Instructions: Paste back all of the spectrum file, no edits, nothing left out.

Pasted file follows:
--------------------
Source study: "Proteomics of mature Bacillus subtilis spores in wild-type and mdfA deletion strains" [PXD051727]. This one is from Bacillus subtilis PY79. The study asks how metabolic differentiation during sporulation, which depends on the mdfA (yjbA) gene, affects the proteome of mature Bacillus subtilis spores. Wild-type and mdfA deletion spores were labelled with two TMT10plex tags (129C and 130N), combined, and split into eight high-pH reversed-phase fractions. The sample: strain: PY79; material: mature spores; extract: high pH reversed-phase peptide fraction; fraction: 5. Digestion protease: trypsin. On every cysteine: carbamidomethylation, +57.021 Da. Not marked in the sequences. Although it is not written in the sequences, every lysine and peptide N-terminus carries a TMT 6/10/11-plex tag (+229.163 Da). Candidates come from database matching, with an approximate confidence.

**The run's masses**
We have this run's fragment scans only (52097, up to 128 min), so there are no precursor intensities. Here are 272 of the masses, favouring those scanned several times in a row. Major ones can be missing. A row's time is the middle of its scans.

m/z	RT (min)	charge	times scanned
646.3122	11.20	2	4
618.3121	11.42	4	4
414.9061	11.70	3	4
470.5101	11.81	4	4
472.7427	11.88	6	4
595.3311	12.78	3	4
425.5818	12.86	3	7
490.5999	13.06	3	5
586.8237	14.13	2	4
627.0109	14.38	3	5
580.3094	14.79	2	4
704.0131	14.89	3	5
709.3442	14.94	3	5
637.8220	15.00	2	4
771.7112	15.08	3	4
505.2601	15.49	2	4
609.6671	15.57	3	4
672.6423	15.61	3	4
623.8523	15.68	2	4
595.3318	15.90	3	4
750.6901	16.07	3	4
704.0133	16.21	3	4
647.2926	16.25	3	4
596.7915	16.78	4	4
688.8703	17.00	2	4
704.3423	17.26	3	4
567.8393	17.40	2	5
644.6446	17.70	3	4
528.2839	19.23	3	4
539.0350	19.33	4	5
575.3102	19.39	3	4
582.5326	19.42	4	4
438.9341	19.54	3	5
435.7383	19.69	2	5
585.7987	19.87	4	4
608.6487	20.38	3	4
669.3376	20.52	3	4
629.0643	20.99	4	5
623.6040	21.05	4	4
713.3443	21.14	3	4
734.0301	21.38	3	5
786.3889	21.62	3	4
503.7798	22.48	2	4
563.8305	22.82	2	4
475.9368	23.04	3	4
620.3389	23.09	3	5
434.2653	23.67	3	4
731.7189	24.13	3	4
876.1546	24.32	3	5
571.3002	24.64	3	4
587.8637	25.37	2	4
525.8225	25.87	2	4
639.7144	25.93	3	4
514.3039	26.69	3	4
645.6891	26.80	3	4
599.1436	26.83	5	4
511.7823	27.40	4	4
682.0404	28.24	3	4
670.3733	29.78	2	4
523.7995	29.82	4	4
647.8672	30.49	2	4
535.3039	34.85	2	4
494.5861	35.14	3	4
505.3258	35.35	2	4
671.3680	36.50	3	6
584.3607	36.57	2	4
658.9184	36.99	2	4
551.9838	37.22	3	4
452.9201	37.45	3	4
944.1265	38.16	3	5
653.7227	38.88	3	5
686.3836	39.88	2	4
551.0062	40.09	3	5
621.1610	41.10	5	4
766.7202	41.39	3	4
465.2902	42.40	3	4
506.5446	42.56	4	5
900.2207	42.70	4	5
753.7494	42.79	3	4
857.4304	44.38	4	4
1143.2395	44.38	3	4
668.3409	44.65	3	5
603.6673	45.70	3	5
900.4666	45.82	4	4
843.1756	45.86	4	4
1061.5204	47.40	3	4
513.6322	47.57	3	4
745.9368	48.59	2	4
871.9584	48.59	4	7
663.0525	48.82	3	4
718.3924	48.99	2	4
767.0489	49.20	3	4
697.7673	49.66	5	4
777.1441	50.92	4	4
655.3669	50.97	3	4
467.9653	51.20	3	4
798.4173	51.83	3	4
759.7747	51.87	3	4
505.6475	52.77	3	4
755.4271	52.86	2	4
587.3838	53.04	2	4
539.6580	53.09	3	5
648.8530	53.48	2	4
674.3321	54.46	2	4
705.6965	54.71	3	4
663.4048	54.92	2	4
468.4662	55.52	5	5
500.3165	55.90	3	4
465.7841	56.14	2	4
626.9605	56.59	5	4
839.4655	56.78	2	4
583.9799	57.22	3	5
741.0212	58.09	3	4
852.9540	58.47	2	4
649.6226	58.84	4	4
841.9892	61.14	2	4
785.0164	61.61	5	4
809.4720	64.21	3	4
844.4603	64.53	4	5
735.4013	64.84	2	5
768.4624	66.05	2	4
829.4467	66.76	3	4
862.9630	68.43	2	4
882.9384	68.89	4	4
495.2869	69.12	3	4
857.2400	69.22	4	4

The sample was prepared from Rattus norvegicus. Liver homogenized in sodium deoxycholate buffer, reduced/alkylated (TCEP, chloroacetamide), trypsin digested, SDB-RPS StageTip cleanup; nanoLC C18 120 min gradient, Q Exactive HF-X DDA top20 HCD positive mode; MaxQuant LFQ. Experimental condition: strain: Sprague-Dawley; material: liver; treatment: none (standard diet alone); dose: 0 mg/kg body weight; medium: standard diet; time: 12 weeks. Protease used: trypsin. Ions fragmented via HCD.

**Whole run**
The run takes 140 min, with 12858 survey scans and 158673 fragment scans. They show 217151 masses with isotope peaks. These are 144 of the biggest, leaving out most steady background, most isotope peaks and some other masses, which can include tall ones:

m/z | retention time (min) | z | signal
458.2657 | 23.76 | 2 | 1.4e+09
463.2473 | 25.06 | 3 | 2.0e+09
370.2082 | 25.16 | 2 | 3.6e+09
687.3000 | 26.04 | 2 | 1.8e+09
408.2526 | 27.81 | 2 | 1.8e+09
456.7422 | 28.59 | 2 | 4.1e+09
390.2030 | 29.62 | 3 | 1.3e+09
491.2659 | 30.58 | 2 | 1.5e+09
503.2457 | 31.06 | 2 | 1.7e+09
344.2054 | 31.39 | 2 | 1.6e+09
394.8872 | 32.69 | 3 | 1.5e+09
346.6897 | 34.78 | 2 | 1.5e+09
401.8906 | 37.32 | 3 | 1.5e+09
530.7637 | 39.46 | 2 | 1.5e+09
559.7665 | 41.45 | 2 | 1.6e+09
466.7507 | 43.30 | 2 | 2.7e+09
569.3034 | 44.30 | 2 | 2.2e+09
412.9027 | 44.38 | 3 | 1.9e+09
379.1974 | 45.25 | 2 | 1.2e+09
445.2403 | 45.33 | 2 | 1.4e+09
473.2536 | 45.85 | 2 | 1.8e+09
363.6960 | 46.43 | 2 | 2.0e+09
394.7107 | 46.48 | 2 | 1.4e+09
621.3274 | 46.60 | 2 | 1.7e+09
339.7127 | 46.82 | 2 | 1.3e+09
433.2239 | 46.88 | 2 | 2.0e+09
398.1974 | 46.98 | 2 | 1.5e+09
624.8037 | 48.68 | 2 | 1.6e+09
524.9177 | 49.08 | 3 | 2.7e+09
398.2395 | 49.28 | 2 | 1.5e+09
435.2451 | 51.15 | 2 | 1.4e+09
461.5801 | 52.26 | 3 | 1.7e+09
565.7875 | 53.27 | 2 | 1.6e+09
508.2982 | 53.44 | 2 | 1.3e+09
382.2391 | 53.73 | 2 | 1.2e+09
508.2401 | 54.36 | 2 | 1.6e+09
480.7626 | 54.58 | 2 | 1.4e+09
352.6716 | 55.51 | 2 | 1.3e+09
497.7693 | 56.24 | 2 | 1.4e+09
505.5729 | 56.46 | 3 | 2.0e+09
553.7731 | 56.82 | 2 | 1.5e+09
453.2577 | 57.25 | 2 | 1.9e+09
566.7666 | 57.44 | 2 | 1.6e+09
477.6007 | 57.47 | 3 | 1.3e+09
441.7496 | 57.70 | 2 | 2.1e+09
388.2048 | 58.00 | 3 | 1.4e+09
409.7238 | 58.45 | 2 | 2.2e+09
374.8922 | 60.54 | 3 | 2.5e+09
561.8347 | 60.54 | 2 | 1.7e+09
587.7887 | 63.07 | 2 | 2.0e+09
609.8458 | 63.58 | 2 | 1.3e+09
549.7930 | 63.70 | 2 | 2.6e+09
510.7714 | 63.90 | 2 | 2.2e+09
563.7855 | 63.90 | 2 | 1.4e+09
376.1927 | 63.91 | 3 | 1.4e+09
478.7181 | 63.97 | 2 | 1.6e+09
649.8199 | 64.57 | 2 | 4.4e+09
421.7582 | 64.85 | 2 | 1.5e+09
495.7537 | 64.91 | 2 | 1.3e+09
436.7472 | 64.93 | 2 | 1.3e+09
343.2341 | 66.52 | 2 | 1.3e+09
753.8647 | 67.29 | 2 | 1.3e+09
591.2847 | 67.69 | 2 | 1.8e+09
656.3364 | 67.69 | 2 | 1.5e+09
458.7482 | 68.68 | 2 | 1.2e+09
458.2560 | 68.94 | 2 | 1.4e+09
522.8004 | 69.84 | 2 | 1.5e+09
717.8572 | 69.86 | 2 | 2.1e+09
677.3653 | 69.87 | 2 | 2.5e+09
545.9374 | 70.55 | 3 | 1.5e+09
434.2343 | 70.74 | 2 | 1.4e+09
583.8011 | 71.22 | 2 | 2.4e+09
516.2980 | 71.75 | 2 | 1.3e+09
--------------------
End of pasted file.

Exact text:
Source study: "Proteomics of mature Bacillus subtilis spores in wild-type and mdfA deletion strains" [PXD051727]. This one is from Bacillus subtilis PY79. The study asks how metabolic differentiation during sporulation, which depends on the mdfA (yjbA) gene, affects the proteome of mature Bacillus subtilis spores. Wild-type and mdfA deletion spores were labelled with two TMT10plex tags (129C and 130N), combined, and split into eight high-pH reversed-phase fractions. The sample: strain: PY79; material: mature spores; extract: high pH reversed-phase peptide fraction; fraction: 5. Digestion protease: trypsin. On every cysteine: carbamidomethylation, +57.021 Da. Not marked in the sequences. Although it is not written in the sequences, every lysine and peptide N-terminus carries a TMT 6/10/11-plex tag (+229.163 Da). Candidates come from database matching, with an approximate confidence.

**The run's masses**
We have this run's fragment scans only (52097, up to 128 min), so there are no precursor intensities. Here are 272 of the masses, favouring those scanned several times in a row. Major ones can be missing. A row's time is the middle of its scans.

m/z	RT (min)	charge	times scanned
646.3122	11.20	2	4
618.3121	11.42	4	4
414.9061	11.70	3	4
470.5101	11.81	4	4
472.7427	11.88	6	4
595.3311	12.78	3	4
425.5818	12.86	3	7
490.5999	13.06	3	5
586.8237	14.13	2	4
627.0109	14.38	3	5
580.3094	14.79	2	4
704.0131	14.89	3	5
709.3442	14.94	3	5
637.8220	15.00	2	4
771.7112	15.08	3	4
505.2601	15.49	2	4
609.6671	15.57	3	4
672.6423	15.61	3	4
623.8523	15.68	2	4
595.3318	15.90	3	4
750.6901	16.07	3	4
704.0133	16.21	3	4
647.2926	16.25	3	4
596.7915	16.78	4	4
688.8703	17.00	2	4
704.3423	17.26	3	4
567.8393	17.40	2	5
644.6446	17.70	3	4
528.2839	19.23	3	4
539.0350	19.33	4	5
575.3102	19.39	3	4
582.5326	19.42	4	4
438.9341	19.54	3	5
435.7383	19.69	2	5
585.7987	19.87	4	4
608.6487	20.38	3	4
669.3376	20.52	3	4
629.0643	20.99	4	5
623.6040	21.05	4	4
713.3443	21.14	3	4
734.0301	21.38	3	5
786.3889	21.62	3	4
503.7798	22.48	2	4
563.8305	22.82	2	4
475.9368	23.04	3	4
620.3389	23.09	3	5
434.2653	23.67	3	4
731.7189	24.13	3	4
876.1546	24.32	3	5
571.3002	24.64	3	4
587.8637	25.37	2	4
525.8225	25.87	2	4
639.7144	25.93	3	4
514.3039	26.69	3	4
645.6891	26.80	3	4
599.1436	26.83	5	4
511.7823	27.40	4	4
682.0404	28.24	3	4
670.3733	29.78	2	4
523.7995	29.82	4	4
647.8672	30.49	2	4
535.3039	34.85	2	4
494.5861	35.14	3	4
505.3258	35.35	2	4
671.3680	36.50	3	6
584.3607	36.57	2	4
658.9184	36.99	2	4
551.9838	37.22	3	4
452.9201	37.45	3	4
944.1265	38.16	3	5
653.7227	38.88	3	5
686.3836	39.88	2	4
551.0062	40.09	3	5
621.1610	41.10	5	4
766.7202	41.39	3	4
465.2902	42.40	3	4
506.5446	42.56	4	5
900.2207	42.70	4	5
753.7494	42.79	3	4
857.4304	44.38	4	4
1143.2395	44.38	3	4
668.3409	44.65	3	5
603.6673	45.70	3	5
900.4666	45.82	4	4
843.1756	45.86	4	4
1061.5204	47.40	3	4
513.6322	47.57	3	4
745.9368	48.59	2	4
871.9584	48.59	4	7
663.0525	48.82	3	4
718.3924	48.99	2	4
767.0489	49.20	3	4
697.7673	49.66	5	4
777.1441	50.92	4	4
655.3669	50.97	3	4
467.9653	51.20	3	4
798.4173	51.83	3	4
759.7747	51.87	3	4
505.6475	52.77	3	4
755.4271	52.86	2	4
587.3838	53.04	2	4
539.6580	53.09	3	5
648.8530	53.48	2	4
674.3321	54.46	2	4
705.6965	54.71	3	4
663.4048	54.92	2	4
468.4662	55.52	5	5
500.3165	55.90	3	4
465.7841	56.14	2	4
626.9605	56.59	5	4
839.4655	56.78	2	4
583.9799	57.22	3	5
741.0212	58.09	3	4
852.9540	58.47	2	4
649.6226	58.84	4	4
841.9892	61.14	2	4
785.0164	61.61	5	4
809.4720	64.21	3	4
844.4603	64.53	4	5
735.4013	64.84	2	5
768.4624	66.05	2	4
829.4467	66.76	3	4
862.9630	68.43	2	4
882.9384	68.89	4	4
495.2869	69.12	3	4
857.2400	69.22	4	4

The sample was prepared from Rattus norvegicus. Liver homogenized in sodium deoxycholate buffer, reduced/alkylated (TCEP, chloroacetamide), trypsin digested, SDB-RPS StageTip cleanup; nanoLC C18 120 min gradient, Q Exactive HF-X DDA top20 HCD positive mode; MaxQuant LFQ. Experimental condition: strain: Sprague-Dawley; material: liver; treatment: none (standard diet alone); dose: 0 mg/kg body weight; medium: standard diet; time: 12 weeks. Protease used: trypsin. Ions fragmented via HCD.

**Whole run**
The run takes 140 min, with 12858 survey scans and 158673 fragment scans. They show 217151 masses with isotope peaks. These are 144 of the biggest, leaving out most steady background, most isotope peaks and some other masses, which can include tall ones:

m/z | retention time (min) | z | signal
458.2657 | 23.76 | 2 | 1.4e+09
463.2473 | 25.06 | 3 | 2.0e+09
370.2082 | 25.16 | 2 | 3.6e+09
687.3000 | 26.04 | 2 | 1.8e+09
408.2526 | 27.81 | 2 | 1.8e+09
456.7422 | 28.59 | 2 | 4.1e+09
390.2030 | 29.62 | 3 | 1.3e+09
491.2659 | 30.58 | 2 | 1.5e+09
503.2457 | 31.06 | 2 | 1.7e+09
344.2054 | 31.39 | 2 | 1.6e+09
394.8872 | 32.69 | 3 | 1.5e+09
346.6897 | 34.78 | 2 | 1.5e+09
401.8906 | 37.32 | 3 | 1.5e+09
530.7637 | 39.46 | 2 | 1.5e+09
559.7665 | 41.45 | 2 | 1.6e+09
466.7507 | 43.30 | 2 | 2.7e+09
569.3034 | 44.30 | 2 | 2.2e+09
412.9027 | 44.38 | 3 | 1.9e+09
379.1974 | 45.25 | 2 | 1.2e+09
445.2403 | 45.33 | 2 | 1.4e+09
473.2536 | 45.85 | 2 | 1.8e+09
363.6960 | 46.43 | 2 | 2.0e+09
394.7107 | 46.48 | 2 | 1.4e+09
621.3274 | 46.60 | 2 | 1.7e+09
339.7127 | 46.82 | 2 | 1.3e+09
433.2239 | 46.88 | 2 | 2.0e+09
398.1974 | 46.98 | 2 | 1.5e+09
624.8037 | 48.68 | 2 | 1.6e+09
524.9177 | 49.08 | 3 | 2.7e+09
398.2395 | 49.28 | 2 | 1.5e+09
435.2451 | 51.15 | 2 | 1.4e+09
461.5801 | 52.26 | 3 | 1.7e+09
565.7875 | 53.27 | 2 | 1.6e+09
508.2982 | 53.44 | 2 | 1.3e+09
382.2391 | 53.73 | 2 | 1.2e+09
508.2401 | 54.36 | 2 | 1.6e+09
480.7626 | 54.58 | 2 | 1.4e+09
352.6716 | 55.51 | 2 | 1.3e+09
497.7693 | 56.24 | 2 | 1.4e+09
505.5729 | 56.46 | 3 | 2.0e+09
553.7731 | 56.82 | 2 | 1.5e+09
453.2577 | 57.25 | 2 | 1.9e+09
566.7666 | 57.44 | 2 | 1.6e+09
477.6007 | 57.47 | 3 | 1.3e+09
441.7496 | 57.70 | 2 | 2.1e+09
388.2048 | 58.00 | 3 | 1.4e+09
409.7238 | 58.45 | 2 | 2.2e+09
374.8922 | 60.54 | 3 | 2.5e+09
561.8347 | 60.54 | 2 | 1.7e+09
587.7887 | 63.07 | 2 | 2.0e+09
609.8458 | 63.58 | 2 | 1.3e+09
549.7930 | 63.70 | 2 | 2.6e+09
510.7714 | 63.90 | 2 | 2.2e+09
563.7855 | 63.90 | 2 | 1.4e+09
376.1927 | 63.91 | 3 | 1.4e+09
478.7181 | 63.97 | 2 | 1.6e+09
649.8199 | 64.57 | 2 | 4.4e+09
421.7582 | 64.85 | 2 | 1.5e+09
495.7537 | 64.91 | 2 | 1.3e+09
436.7472 | 64.93 | 2 | 1.3e+09
343.2341 | 66.52 | 2 | 1.3e+09
753.8647 | 67.29 | 2 | 1.3e+09
591.2847 | 67.69 | 2 | 1.8e+09
656.3364 | 67.69 | 2 | 1.5e+09
458.7482 | 68.68 | 2 | 1.2e+09
458.2560 | 68.94 | 2 | 1.4e+09
522.8004 | 69.84 | 2 | 1.5e+09
717.8572 | 69.86 | 2 | 2.1e+09
677.3653 | 69.87 | 2 | 2.5e+09
545.9374 | 70.55 | 3 | 1.5e+09
434.2343 | 70.74 | 2 | 1.4e+09
583.8011 | 71.22 | 2 | 2.4e+09
516.2980 | 71.75 | 2 | 1.3e+09